Critics say electric cars fall short of lofty goals – USA TODAY
BURLINGTON, Vt. — Ordinarily, electric and gas-electric hybrid cars run more quietly than their filling-station-dependent cousins.
There are some rumblings, however. Likely as not, some of them are coming from David Blittersdorf, a high-profile advocate for renewable energy in Vermont.
Plugged in or tanked up, cars — together with our society’s swath of car-dependent structures and settlements — are inherently wasteful, says the president and CEO of Williston-based AllEarth renewables.
To clarify: Blittersdorf is a champion of electricity as an energy source. His company manufactures a popular photovoltaic solar tracker. His backing was key to the recent construction of the four large wind turbines on Georgia Mountain in northern Vermont.
But electric cars? He says they’re steering us back into familiar ruts of urban congestion and suburban sprawl.
Instead, he reckons, we must all embrace closer, more efficient connections with work.
“A lot of people are so hopeful and optimistic that all we have to do is change the fuel for the car, and we can keep going,” Blittersdorf said. “It’s a freedom thing. But at the end of the day, it’s going to kill us.”
That view flies in the face of what has become popular wisdom and state policy. Transportation, after all, accounts for almost half of Vermont’s carbon pollution.
The state’s Comprehensive Energy Plan, adopted in 2011, cites the adoption of renewable fuels as a primary strategy for shrinking that share.
The other strategy, sharing a chapter title, is the adoption of land-use patterns that would concentrate settlements and commerce — and lessen the need for long drives.
Blittersdorf shares that latter view. But he says the goal has been assigned a depressingly low priority.
“We have built a society around this (automotive) device,” he said. “We have embedded so much of our society into something that has so much cost associated with it. Everything is done around the car — and it’s costly.”
The cultural shift away from single-occupancy mobility presents a formidable challenge, one where progress will be measured by decades, if not generations, said Asa Hopkins, director of energy policy and planning at the Vermont Public Service Department.
Adoption of electric vehicles in the state delivers quicker, if imperfect, results.
“Land-use policies have a longer lag time,” Hopkins said. “Both strategies will take place at the pace we think we can manage.”
The electric car, he added, “is not a silver bullet, but it’s a good first step.”
Blittersdorf counters that electric cars, by their promise of progress, are distracting Vermonters from underlying issues.
He warmed to the subject: “The compelling argument has been, ‘We can keep doing everything we’ve been doing; you don’t have to disrupt your lifestyle. You do not have to change your habits. We are going to give you this golden thing called clean, electric vehicles, running on renewables — and you can still drive; you can still do anything you damn well please.’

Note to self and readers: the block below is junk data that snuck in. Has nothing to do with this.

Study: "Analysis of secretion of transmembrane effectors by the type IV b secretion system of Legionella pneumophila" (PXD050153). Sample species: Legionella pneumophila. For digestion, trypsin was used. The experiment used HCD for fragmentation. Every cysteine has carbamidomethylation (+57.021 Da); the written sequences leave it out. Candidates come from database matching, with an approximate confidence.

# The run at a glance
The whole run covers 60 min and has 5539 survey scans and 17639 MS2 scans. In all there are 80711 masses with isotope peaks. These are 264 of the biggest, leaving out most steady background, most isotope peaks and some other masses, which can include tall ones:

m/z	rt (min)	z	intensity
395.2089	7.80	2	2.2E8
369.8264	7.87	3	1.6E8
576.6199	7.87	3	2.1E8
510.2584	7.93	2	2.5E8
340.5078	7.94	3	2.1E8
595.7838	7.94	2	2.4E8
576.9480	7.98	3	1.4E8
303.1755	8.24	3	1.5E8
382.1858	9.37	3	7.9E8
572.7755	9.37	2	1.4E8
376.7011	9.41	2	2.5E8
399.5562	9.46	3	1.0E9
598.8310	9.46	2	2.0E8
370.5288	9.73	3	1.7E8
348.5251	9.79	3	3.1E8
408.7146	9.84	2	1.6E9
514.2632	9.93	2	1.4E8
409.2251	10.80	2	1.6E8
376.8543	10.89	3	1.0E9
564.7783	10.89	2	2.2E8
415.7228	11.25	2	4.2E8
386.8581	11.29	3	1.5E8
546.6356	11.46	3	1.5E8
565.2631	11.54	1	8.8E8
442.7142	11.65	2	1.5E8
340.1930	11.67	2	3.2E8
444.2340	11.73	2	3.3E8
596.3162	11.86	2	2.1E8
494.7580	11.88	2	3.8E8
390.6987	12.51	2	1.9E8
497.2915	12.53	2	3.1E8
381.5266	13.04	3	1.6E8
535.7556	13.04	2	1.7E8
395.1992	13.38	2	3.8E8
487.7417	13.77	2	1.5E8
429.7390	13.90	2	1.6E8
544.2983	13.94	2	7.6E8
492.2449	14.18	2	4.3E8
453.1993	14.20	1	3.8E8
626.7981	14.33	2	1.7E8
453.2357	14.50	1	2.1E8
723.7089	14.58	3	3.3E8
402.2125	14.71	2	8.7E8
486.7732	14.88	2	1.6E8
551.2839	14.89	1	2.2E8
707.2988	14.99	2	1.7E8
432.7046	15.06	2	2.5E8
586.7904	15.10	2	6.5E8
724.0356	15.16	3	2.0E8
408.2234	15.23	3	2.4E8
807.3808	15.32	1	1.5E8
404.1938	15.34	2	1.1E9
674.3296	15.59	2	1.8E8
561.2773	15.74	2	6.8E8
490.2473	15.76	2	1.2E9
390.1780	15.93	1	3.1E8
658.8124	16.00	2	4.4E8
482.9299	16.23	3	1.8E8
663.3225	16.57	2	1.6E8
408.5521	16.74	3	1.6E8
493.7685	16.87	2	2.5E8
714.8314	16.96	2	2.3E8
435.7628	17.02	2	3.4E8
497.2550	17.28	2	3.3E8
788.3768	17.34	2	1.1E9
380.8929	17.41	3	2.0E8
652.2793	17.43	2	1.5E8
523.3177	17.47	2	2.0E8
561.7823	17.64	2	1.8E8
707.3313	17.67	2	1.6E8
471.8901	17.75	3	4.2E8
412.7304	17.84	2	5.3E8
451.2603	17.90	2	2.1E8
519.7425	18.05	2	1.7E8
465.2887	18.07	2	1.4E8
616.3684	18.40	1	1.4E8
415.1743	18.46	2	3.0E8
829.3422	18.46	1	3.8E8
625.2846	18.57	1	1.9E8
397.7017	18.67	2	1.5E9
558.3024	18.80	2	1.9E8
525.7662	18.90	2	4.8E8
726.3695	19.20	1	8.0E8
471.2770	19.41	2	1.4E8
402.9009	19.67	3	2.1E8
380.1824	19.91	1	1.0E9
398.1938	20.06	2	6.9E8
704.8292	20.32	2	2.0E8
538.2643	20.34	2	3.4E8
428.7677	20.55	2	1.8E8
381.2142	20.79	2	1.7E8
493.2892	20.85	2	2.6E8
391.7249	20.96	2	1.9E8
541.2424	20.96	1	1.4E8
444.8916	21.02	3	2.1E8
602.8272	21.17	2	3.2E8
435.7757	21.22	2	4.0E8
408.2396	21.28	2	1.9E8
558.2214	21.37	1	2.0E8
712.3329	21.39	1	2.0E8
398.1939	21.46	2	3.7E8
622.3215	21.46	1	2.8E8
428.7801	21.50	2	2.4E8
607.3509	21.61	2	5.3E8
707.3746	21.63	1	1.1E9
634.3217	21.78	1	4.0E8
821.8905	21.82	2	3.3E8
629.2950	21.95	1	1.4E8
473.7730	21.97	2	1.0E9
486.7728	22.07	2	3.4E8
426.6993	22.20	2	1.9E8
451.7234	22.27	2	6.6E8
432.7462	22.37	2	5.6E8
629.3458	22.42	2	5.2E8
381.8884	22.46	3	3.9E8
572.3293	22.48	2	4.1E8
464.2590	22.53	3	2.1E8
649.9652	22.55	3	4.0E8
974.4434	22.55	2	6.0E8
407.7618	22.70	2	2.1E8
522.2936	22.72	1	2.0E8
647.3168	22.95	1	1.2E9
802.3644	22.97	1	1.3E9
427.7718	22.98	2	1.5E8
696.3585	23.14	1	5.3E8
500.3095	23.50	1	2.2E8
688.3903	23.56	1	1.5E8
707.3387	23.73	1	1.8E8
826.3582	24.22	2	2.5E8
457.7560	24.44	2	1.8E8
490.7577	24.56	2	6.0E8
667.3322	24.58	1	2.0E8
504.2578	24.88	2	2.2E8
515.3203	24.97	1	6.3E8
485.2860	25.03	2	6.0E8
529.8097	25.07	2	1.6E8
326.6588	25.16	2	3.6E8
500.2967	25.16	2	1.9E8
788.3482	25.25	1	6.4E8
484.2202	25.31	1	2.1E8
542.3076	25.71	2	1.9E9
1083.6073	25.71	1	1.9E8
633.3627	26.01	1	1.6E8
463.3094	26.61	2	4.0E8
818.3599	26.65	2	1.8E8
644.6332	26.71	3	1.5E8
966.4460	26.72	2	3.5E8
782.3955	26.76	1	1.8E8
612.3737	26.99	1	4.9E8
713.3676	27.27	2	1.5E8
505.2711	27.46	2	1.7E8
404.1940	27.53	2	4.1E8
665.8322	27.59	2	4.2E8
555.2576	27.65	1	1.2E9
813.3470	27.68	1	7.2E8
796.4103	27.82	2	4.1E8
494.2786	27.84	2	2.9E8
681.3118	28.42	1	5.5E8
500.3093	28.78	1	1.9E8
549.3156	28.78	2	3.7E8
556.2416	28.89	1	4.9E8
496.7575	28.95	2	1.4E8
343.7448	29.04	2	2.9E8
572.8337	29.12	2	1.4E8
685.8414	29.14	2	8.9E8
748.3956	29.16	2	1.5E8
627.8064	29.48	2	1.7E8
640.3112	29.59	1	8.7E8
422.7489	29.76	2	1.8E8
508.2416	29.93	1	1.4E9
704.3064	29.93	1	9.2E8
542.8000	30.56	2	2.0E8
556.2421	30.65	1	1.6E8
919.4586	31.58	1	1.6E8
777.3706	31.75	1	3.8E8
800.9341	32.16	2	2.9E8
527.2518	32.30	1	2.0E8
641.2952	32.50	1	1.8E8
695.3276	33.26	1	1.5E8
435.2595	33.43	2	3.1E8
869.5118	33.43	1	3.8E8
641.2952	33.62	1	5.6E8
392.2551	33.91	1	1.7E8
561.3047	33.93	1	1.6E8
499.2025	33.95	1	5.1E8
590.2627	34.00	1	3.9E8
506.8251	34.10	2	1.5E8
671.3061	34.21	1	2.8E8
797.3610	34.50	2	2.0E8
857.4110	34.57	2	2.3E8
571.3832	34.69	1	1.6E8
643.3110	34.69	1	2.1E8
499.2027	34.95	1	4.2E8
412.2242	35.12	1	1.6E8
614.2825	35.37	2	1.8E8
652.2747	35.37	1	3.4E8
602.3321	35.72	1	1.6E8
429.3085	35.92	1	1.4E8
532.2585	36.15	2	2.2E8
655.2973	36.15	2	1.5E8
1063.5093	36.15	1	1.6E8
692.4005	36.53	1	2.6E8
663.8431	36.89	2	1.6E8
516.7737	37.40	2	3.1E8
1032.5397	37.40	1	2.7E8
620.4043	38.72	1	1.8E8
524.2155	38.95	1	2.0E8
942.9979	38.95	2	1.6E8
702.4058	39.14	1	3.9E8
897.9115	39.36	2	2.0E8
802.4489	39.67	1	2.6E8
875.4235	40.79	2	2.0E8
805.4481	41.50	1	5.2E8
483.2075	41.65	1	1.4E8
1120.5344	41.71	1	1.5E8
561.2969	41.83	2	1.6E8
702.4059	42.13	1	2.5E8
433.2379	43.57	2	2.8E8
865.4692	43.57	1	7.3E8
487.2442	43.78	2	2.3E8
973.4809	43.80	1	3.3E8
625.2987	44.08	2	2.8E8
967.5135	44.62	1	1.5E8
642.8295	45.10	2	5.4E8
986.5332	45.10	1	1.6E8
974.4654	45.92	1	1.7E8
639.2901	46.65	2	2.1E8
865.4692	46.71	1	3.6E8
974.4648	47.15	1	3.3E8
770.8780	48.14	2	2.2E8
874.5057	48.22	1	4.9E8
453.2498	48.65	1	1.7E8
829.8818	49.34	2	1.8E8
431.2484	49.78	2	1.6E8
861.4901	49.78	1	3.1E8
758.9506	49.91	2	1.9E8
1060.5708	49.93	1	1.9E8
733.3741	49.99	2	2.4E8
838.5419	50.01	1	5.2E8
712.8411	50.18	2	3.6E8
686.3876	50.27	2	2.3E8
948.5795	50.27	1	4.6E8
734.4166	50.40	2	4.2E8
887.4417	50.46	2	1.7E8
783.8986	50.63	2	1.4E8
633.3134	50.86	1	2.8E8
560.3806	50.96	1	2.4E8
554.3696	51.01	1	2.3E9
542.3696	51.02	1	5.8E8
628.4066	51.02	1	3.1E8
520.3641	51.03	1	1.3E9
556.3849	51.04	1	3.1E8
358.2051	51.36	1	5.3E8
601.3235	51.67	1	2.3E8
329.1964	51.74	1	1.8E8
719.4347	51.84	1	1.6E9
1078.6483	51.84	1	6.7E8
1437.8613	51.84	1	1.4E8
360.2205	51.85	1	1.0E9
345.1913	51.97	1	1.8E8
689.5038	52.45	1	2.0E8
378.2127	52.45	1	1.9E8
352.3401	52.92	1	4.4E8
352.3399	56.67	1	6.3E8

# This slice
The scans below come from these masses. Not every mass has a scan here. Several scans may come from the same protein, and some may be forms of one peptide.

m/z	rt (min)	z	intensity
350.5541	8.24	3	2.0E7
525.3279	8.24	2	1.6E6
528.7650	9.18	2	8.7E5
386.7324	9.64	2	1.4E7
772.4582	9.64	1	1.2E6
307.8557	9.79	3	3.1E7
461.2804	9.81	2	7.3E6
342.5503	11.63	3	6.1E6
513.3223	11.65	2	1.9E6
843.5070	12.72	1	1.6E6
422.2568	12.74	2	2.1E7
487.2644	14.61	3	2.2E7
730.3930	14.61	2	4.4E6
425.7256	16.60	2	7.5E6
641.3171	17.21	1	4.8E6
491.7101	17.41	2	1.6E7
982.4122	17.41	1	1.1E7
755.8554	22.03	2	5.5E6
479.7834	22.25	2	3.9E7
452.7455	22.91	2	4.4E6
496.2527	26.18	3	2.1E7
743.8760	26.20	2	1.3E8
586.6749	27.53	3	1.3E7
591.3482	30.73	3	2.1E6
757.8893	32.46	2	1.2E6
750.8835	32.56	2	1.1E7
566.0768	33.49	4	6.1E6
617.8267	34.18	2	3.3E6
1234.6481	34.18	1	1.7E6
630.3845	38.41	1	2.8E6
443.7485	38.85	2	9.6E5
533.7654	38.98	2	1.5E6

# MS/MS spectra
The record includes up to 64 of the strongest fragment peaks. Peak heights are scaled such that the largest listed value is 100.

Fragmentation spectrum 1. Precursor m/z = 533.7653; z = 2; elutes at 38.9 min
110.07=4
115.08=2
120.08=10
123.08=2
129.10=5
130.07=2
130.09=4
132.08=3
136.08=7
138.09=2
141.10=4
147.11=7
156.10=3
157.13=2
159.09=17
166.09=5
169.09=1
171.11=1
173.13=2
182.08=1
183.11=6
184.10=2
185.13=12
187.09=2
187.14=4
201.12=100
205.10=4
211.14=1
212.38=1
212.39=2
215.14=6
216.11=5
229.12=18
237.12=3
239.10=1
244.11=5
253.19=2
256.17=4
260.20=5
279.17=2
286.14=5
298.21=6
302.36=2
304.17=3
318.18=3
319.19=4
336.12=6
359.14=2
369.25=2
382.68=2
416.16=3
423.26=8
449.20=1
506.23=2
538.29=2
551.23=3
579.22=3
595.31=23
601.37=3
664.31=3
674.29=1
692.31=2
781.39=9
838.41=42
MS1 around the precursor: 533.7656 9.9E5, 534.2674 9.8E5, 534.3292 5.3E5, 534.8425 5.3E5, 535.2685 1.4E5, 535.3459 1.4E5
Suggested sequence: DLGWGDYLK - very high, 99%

“That’s the dream,” he continued. “And it’s easy to buy that dream, right? Everyone wants that dream.”
The electric car is not, in itself, a solution to our energy challenges, agreed David Roberts, a consultant for the Vermont Energy Investment Corp. (which operates Efficiency Vermont) and coordinator of Drive Electric Vermont (a clearinghouse for policy, data and dealerships). “But it does give people options.”
The state and VEIC are committed to long-term “location efficiency,” the kind that happens when people live closer to where they work.
Meanwhile, Roberts added, “we like to say: If you have to drive, drive electric.”
The nonprofit Vermont Low Income Trust for Electricity makes it easier, with a $500 incentive for new buyers. Dividends from the state’s electricity distribution utility, VELCO, pay for this and other projects, which the trust says are in accordance with the state’s comprehensive energy plan.
The trust’s deal-sweetener has the support of VEIC.
But not from Blittersdorf.
“Yes, electricity is a lot more efficient than the internal combustion engine,” he said. “But at the end of the day, you’re still moving around thousands of pounds of steel and metal to move a person — which is crazy.”
Others share that opinion. Richard Watts, the founding director of EVermont, an electric car testing and demonstration program that operated in Vermont for 10 years, said the current headlong rush to embrace the technology is “wrong.”
In a recent email, Watts, now the director of Center for Research on Vermont, took exception to electric cars’ “green” credentials.
“Unfortunately, too much time and policy-maker attention is spent supporting electric cars and not enough is spent on the tough question of getting people to drive less,” Watts wrote.
“The energy that goes into making and powering electric cars, no matter the source, is far more polluting than the energy that goes into non-vehicle options,” he added. “The cleanest mile, the ‘nega-mile,’ is the mile not driven in a car.”